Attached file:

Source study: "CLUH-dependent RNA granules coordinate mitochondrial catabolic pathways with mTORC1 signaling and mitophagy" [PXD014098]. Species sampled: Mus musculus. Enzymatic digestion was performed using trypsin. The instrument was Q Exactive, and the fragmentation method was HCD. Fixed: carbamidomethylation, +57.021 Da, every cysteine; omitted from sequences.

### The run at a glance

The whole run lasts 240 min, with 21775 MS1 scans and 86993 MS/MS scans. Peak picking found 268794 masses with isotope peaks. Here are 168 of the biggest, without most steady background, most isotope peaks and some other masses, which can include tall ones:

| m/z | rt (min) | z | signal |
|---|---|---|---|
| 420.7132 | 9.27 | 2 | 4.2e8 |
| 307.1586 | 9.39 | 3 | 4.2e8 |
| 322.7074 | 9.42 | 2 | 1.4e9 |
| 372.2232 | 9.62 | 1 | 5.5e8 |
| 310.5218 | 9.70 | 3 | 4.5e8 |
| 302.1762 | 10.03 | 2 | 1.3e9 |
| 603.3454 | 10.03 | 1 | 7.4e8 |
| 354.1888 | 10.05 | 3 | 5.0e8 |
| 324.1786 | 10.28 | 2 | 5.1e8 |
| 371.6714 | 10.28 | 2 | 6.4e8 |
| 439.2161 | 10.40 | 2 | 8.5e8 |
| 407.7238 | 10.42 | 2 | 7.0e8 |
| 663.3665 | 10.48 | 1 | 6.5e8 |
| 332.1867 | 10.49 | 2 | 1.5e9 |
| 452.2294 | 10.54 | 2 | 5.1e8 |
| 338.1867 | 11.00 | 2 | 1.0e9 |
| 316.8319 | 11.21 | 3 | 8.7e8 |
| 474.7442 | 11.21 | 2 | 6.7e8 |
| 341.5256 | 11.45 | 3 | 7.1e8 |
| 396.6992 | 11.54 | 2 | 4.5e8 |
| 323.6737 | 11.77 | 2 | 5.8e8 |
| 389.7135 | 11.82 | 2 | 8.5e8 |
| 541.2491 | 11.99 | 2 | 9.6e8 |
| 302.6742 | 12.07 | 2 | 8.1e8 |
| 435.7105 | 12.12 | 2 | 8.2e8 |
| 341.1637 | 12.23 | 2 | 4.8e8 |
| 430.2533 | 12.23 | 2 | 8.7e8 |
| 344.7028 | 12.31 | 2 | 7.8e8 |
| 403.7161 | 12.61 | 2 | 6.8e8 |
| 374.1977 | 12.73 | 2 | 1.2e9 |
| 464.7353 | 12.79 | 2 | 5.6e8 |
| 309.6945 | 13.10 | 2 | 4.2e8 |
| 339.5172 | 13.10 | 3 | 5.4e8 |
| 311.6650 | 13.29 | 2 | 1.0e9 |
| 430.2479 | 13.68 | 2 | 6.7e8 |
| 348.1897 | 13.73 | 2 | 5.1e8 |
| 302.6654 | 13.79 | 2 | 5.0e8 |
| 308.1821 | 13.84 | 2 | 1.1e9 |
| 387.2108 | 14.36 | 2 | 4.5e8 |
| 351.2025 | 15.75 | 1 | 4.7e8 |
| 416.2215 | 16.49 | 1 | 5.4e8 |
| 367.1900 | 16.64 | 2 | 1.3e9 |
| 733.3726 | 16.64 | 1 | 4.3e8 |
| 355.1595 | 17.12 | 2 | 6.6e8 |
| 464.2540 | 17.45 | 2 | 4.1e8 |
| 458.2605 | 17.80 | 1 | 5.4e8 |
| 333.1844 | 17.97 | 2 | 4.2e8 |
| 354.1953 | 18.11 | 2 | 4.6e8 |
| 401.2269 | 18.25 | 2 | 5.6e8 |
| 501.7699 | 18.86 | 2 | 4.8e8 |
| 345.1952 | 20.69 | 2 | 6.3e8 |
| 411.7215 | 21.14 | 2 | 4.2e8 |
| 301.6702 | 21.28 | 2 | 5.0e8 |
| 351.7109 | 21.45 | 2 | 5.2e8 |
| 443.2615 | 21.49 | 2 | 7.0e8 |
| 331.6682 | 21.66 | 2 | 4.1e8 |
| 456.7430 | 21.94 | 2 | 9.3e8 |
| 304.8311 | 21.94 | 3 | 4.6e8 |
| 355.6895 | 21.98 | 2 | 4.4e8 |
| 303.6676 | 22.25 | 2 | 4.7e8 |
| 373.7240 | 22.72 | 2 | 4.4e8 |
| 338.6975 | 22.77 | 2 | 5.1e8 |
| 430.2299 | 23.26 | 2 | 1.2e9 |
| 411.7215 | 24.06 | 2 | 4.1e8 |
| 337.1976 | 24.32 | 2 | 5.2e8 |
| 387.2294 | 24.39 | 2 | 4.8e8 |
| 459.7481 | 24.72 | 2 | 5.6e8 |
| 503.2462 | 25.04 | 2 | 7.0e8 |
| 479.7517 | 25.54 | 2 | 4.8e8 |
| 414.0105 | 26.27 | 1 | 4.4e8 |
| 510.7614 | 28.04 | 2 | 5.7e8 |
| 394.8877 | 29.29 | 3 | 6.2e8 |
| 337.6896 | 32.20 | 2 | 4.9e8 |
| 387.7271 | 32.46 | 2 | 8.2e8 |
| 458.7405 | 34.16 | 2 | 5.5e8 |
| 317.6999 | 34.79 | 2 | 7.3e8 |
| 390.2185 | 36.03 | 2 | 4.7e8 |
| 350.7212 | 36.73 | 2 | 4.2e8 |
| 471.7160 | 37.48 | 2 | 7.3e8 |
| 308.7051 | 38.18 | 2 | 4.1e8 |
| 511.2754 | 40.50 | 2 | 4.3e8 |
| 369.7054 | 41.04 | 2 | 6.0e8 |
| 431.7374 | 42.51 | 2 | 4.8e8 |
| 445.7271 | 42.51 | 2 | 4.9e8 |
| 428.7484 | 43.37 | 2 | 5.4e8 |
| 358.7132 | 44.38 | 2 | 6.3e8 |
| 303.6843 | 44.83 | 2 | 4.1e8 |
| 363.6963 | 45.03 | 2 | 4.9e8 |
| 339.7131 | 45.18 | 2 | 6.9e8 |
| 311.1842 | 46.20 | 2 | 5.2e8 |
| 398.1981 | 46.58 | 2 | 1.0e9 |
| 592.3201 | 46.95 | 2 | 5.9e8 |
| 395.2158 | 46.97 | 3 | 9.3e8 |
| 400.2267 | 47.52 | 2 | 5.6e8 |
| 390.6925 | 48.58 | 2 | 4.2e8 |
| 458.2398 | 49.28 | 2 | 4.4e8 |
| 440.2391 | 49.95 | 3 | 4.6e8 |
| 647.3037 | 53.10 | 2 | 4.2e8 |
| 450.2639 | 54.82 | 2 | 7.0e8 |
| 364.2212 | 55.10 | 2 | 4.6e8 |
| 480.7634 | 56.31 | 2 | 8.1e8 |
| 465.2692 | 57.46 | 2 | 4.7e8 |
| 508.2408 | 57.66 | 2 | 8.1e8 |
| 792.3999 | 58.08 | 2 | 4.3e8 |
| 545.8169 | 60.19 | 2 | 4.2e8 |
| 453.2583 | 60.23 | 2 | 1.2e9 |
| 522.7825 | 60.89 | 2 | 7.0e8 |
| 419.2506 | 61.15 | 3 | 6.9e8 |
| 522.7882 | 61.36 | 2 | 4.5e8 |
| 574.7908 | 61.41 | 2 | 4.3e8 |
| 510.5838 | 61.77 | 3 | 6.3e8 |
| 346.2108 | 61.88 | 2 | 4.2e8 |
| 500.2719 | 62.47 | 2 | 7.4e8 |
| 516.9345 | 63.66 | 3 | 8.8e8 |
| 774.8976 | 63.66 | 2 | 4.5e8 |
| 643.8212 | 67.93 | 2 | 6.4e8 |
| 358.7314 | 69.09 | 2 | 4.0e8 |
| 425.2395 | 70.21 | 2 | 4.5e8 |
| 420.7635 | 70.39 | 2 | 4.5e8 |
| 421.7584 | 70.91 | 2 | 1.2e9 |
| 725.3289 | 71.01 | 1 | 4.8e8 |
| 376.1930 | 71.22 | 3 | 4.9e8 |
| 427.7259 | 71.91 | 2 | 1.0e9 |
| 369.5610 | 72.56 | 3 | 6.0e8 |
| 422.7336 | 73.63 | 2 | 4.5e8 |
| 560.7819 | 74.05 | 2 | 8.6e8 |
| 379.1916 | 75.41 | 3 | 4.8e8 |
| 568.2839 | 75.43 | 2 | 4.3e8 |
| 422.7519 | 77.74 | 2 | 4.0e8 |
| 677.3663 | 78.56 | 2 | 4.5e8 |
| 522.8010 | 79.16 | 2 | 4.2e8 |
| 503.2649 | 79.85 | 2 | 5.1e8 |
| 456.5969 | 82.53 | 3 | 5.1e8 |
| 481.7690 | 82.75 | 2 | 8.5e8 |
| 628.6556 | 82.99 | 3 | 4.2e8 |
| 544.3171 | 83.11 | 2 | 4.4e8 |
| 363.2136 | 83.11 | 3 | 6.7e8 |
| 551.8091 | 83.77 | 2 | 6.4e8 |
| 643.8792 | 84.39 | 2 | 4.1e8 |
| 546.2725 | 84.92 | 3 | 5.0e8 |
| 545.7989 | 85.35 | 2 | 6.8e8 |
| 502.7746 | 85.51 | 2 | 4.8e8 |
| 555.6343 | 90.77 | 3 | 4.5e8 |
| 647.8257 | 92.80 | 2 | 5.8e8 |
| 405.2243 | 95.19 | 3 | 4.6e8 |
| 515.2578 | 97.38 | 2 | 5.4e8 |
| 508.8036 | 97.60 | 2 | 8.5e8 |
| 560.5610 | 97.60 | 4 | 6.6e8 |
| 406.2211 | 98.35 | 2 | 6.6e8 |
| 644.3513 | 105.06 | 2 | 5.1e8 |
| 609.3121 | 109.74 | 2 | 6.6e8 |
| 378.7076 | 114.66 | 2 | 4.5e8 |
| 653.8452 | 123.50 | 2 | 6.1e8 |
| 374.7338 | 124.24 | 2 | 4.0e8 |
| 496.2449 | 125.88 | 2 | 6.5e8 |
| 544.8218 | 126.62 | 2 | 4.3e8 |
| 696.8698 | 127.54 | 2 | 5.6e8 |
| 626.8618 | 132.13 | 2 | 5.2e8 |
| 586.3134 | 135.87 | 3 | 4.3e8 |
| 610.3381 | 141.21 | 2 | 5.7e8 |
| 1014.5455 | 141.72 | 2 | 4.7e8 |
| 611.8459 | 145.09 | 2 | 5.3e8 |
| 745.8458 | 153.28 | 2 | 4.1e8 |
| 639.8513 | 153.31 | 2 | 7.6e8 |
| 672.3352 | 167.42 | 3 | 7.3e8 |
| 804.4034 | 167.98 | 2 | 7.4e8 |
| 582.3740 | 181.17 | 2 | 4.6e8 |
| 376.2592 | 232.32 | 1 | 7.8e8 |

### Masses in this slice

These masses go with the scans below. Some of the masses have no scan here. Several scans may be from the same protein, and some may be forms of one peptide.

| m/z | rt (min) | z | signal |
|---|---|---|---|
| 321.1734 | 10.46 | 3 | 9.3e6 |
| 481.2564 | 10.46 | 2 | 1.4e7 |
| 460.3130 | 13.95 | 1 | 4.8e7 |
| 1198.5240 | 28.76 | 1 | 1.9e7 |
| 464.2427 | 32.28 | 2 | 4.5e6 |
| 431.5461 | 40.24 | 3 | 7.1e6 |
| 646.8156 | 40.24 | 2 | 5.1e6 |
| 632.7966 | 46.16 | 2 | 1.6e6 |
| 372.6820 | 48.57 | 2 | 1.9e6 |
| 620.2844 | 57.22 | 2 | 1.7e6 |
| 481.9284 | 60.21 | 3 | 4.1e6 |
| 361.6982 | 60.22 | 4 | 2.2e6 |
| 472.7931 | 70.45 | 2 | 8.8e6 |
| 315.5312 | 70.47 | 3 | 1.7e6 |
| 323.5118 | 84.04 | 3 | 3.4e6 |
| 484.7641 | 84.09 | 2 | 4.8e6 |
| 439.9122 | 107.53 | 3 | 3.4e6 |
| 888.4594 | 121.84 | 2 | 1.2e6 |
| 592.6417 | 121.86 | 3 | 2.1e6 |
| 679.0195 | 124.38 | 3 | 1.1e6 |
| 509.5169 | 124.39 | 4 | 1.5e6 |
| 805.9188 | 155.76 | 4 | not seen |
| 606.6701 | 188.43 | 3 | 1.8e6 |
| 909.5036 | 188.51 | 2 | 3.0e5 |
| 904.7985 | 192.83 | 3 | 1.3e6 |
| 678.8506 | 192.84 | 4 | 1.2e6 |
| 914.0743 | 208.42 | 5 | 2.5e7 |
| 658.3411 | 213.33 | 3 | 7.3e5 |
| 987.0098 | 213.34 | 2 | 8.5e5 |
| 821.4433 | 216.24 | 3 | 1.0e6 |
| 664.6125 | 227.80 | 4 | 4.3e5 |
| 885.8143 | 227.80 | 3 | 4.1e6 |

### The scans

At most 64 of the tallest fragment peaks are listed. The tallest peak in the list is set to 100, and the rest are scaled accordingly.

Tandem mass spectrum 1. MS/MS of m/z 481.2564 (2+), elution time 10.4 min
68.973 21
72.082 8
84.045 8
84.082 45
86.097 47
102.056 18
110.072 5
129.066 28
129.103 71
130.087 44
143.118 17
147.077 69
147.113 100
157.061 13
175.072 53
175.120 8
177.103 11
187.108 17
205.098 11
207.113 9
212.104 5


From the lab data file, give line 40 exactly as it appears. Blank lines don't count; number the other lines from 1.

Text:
| 430.2479 | 13.68 | 2 | 6.7e8 |